Lump Sum Increase

Posted in Human Resource Terms, Total Reads: 340

Definition: Lump Sum Increase

A lump-sum increase is something given instead of increase in salary. It is not added to the fixed base salary. It is given in the form of a single cash payment. This is the reason why it is also known as lump sum bonus.

While there are other uses but the best use of lump sum merit increase is as a substitute is salary increase for those employees whose fixed base salary has already reached a maximum for that particular position. The rationale for this is simple: the manager wishes to reward the employees for their good performance due to which the company benefited, so instead of increasing the salary, the manager offers a lump sum increase which is a one-time payment just for their good performance. The manager cannot increase the fixed base salary which has already reached its maximum for that job position so a lump sum increase is given.

In most of the cases, the amount given in the lump-sum increase is the same. It is calculated as a percentage of the fixed base salary. It varies from company to company as per their guidelines. For example, if the company guidelines suggests the employee should be given a 3% lump-sum increase then the employer will have to pay 3% of the current salary as lump-sum increase to the employee. Many a times the employer does not comply to the percentage as per the company rule. For example, if the company rule suggests the employee be given a 50% lump-sum increase then the employer can reduce the percentage.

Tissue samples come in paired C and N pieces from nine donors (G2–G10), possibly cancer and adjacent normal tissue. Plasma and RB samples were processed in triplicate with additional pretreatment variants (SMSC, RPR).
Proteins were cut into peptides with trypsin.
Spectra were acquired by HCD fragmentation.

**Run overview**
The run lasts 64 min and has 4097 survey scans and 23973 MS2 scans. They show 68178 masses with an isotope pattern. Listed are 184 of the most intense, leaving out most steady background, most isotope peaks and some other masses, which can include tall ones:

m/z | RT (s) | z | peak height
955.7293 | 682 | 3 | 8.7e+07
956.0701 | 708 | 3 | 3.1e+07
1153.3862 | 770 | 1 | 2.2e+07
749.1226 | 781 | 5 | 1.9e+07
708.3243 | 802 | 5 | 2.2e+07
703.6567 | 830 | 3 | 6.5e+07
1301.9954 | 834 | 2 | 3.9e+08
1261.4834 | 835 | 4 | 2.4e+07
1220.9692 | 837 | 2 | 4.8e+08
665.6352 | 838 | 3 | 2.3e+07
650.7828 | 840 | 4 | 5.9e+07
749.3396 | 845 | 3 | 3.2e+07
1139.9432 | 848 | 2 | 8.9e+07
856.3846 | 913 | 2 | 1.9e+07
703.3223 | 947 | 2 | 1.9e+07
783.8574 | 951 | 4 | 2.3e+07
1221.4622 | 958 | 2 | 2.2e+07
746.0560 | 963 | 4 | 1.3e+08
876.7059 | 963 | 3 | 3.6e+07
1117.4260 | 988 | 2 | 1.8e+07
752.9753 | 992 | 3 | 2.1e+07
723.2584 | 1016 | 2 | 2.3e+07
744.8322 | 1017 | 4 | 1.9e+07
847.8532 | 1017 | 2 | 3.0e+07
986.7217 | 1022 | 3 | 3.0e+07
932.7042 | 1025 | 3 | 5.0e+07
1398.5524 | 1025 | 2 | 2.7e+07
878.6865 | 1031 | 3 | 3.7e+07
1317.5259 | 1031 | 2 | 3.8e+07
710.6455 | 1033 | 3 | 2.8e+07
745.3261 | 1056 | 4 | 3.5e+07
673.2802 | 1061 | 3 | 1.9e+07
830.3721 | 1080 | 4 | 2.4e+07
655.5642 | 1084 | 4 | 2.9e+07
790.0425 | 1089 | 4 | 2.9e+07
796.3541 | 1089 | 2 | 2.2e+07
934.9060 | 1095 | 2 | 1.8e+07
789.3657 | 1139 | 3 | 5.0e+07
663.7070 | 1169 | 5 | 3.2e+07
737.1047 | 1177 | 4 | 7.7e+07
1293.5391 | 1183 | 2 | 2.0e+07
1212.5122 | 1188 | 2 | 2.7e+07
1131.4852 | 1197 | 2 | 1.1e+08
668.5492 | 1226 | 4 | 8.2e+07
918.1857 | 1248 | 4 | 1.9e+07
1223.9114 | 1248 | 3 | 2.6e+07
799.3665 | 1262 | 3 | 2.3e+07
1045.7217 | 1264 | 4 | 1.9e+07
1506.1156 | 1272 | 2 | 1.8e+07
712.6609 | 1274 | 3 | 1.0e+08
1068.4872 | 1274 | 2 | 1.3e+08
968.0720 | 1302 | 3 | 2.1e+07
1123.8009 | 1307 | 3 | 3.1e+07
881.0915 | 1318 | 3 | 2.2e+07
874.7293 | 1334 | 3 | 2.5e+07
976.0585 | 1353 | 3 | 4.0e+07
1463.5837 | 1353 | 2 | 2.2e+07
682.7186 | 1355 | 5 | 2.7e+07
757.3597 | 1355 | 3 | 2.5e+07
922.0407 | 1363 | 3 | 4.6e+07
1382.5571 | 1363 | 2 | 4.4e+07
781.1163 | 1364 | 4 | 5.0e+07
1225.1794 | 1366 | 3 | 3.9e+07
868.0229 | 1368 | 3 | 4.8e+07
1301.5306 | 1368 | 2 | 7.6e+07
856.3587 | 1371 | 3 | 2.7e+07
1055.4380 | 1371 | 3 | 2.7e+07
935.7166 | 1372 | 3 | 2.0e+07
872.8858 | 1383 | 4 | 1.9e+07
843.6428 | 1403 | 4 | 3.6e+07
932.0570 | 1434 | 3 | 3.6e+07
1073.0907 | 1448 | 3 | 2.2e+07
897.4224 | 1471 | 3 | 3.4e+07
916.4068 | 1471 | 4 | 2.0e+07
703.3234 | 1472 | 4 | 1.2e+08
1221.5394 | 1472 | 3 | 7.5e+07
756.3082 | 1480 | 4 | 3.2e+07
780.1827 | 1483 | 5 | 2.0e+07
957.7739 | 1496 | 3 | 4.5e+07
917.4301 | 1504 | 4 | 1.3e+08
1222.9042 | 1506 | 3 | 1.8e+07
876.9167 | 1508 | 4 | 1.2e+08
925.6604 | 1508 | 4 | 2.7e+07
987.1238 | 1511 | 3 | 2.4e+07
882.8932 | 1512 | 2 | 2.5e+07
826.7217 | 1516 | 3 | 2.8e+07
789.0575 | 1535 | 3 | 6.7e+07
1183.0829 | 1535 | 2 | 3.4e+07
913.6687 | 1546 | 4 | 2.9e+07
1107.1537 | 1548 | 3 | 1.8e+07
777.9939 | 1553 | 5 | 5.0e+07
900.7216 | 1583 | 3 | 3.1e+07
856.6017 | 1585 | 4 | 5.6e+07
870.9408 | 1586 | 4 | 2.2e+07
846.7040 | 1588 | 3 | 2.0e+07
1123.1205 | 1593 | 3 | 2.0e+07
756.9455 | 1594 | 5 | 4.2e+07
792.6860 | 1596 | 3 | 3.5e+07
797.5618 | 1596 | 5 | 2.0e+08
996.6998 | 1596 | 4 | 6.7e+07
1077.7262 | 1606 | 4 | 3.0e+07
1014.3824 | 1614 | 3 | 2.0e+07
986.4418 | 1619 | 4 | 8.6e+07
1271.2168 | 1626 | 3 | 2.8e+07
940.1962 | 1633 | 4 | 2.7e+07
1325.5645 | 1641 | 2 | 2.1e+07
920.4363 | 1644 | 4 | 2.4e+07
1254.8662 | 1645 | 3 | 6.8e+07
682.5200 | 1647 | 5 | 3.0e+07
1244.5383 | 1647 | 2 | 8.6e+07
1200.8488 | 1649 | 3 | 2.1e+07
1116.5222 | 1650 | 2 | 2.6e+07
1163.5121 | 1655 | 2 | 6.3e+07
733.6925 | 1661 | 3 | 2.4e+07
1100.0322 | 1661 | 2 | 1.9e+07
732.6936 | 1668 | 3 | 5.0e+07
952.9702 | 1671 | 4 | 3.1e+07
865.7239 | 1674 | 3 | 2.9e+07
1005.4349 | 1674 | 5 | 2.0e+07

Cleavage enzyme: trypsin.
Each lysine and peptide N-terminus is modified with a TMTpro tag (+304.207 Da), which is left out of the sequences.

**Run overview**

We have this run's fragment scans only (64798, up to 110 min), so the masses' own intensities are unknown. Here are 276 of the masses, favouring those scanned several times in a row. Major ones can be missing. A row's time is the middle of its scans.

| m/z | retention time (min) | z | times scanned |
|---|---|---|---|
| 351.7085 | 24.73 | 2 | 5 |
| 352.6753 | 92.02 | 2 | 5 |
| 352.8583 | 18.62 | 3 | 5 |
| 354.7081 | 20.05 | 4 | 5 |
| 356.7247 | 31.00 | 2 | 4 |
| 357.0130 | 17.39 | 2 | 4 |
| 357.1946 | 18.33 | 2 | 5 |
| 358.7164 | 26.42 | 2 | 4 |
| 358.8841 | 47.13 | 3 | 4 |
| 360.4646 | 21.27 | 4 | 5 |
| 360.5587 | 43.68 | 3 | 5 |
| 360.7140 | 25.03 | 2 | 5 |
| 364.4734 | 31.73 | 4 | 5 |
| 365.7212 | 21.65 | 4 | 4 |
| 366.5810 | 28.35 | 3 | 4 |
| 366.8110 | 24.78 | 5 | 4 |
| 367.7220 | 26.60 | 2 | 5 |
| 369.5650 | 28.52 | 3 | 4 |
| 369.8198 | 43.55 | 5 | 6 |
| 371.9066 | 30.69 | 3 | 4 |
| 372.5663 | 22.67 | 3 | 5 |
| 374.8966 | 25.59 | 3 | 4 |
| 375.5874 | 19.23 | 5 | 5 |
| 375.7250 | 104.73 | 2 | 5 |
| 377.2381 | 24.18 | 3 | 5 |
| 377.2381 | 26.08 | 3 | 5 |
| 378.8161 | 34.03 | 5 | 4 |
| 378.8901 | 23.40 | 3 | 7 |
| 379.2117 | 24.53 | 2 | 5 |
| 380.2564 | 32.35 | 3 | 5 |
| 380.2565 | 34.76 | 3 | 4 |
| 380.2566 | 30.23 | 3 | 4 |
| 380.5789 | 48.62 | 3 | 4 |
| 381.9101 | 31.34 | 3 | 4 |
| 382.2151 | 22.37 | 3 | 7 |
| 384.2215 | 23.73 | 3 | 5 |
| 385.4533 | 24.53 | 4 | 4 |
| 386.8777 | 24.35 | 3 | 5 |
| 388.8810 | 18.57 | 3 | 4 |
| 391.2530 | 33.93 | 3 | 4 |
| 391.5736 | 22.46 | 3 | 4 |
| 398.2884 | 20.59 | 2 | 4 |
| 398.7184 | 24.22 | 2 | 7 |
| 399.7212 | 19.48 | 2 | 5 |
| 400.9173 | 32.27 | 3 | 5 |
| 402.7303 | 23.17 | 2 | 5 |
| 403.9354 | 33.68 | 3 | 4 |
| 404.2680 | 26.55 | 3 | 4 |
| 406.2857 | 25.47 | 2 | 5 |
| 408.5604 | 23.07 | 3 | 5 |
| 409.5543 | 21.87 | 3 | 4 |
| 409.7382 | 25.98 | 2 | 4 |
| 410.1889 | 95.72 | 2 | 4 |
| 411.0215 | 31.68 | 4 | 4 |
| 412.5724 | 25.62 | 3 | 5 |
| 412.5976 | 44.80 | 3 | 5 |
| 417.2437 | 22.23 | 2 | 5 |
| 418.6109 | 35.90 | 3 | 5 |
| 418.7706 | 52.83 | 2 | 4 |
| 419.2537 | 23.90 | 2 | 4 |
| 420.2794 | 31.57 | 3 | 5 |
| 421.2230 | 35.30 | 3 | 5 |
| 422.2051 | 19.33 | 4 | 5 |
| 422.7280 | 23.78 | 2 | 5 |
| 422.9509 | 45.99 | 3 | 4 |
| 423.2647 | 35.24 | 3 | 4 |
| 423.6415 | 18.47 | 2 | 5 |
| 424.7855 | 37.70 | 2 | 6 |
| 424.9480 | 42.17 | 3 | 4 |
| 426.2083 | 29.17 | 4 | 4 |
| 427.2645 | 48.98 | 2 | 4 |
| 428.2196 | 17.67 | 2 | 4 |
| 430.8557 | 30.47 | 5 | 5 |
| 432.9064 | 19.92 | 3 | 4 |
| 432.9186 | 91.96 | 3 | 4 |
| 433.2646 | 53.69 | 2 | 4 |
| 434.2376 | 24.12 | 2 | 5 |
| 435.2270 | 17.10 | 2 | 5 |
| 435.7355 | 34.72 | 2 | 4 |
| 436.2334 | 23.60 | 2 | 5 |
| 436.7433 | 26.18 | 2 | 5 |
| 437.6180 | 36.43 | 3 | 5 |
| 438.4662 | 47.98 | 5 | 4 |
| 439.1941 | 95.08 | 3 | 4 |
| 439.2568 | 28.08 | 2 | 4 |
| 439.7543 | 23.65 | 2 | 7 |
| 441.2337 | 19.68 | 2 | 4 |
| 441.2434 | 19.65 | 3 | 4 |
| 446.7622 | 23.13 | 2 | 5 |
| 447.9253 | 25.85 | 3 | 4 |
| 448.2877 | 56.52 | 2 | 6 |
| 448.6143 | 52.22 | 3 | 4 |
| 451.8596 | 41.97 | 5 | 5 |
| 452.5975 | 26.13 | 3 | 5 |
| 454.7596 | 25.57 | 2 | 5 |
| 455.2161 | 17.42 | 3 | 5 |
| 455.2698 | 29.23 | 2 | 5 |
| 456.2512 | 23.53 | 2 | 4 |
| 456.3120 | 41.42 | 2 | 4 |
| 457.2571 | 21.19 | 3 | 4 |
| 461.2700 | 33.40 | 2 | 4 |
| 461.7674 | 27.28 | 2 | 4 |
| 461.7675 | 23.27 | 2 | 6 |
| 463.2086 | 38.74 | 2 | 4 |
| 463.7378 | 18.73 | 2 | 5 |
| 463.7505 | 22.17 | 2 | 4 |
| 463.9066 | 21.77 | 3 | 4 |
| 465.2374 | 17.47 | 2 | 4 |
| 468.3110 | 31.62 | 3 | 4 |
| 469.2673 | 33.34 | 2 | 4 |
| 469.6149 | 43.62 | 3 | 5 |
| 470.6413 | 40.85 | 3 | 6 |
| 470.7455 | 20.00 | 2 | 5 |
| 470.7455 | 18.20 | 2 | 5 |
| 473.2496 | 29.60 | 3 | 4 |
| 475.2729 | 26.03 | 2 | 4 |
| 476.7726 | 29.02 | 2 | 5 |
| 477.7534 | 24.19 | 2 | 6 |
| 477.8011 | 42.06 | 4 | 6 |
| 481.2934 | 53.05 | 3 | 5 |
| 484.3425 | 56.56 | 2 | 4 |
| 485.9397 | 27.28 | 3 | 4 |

In the interest of compliance with the Fair Labor Standards Act (FLSA), in situations where a non-exempt employee is involved, the employer must include this lump-sum payment while finding out the employee’s regular rate of pay for the purposes of paying overtime.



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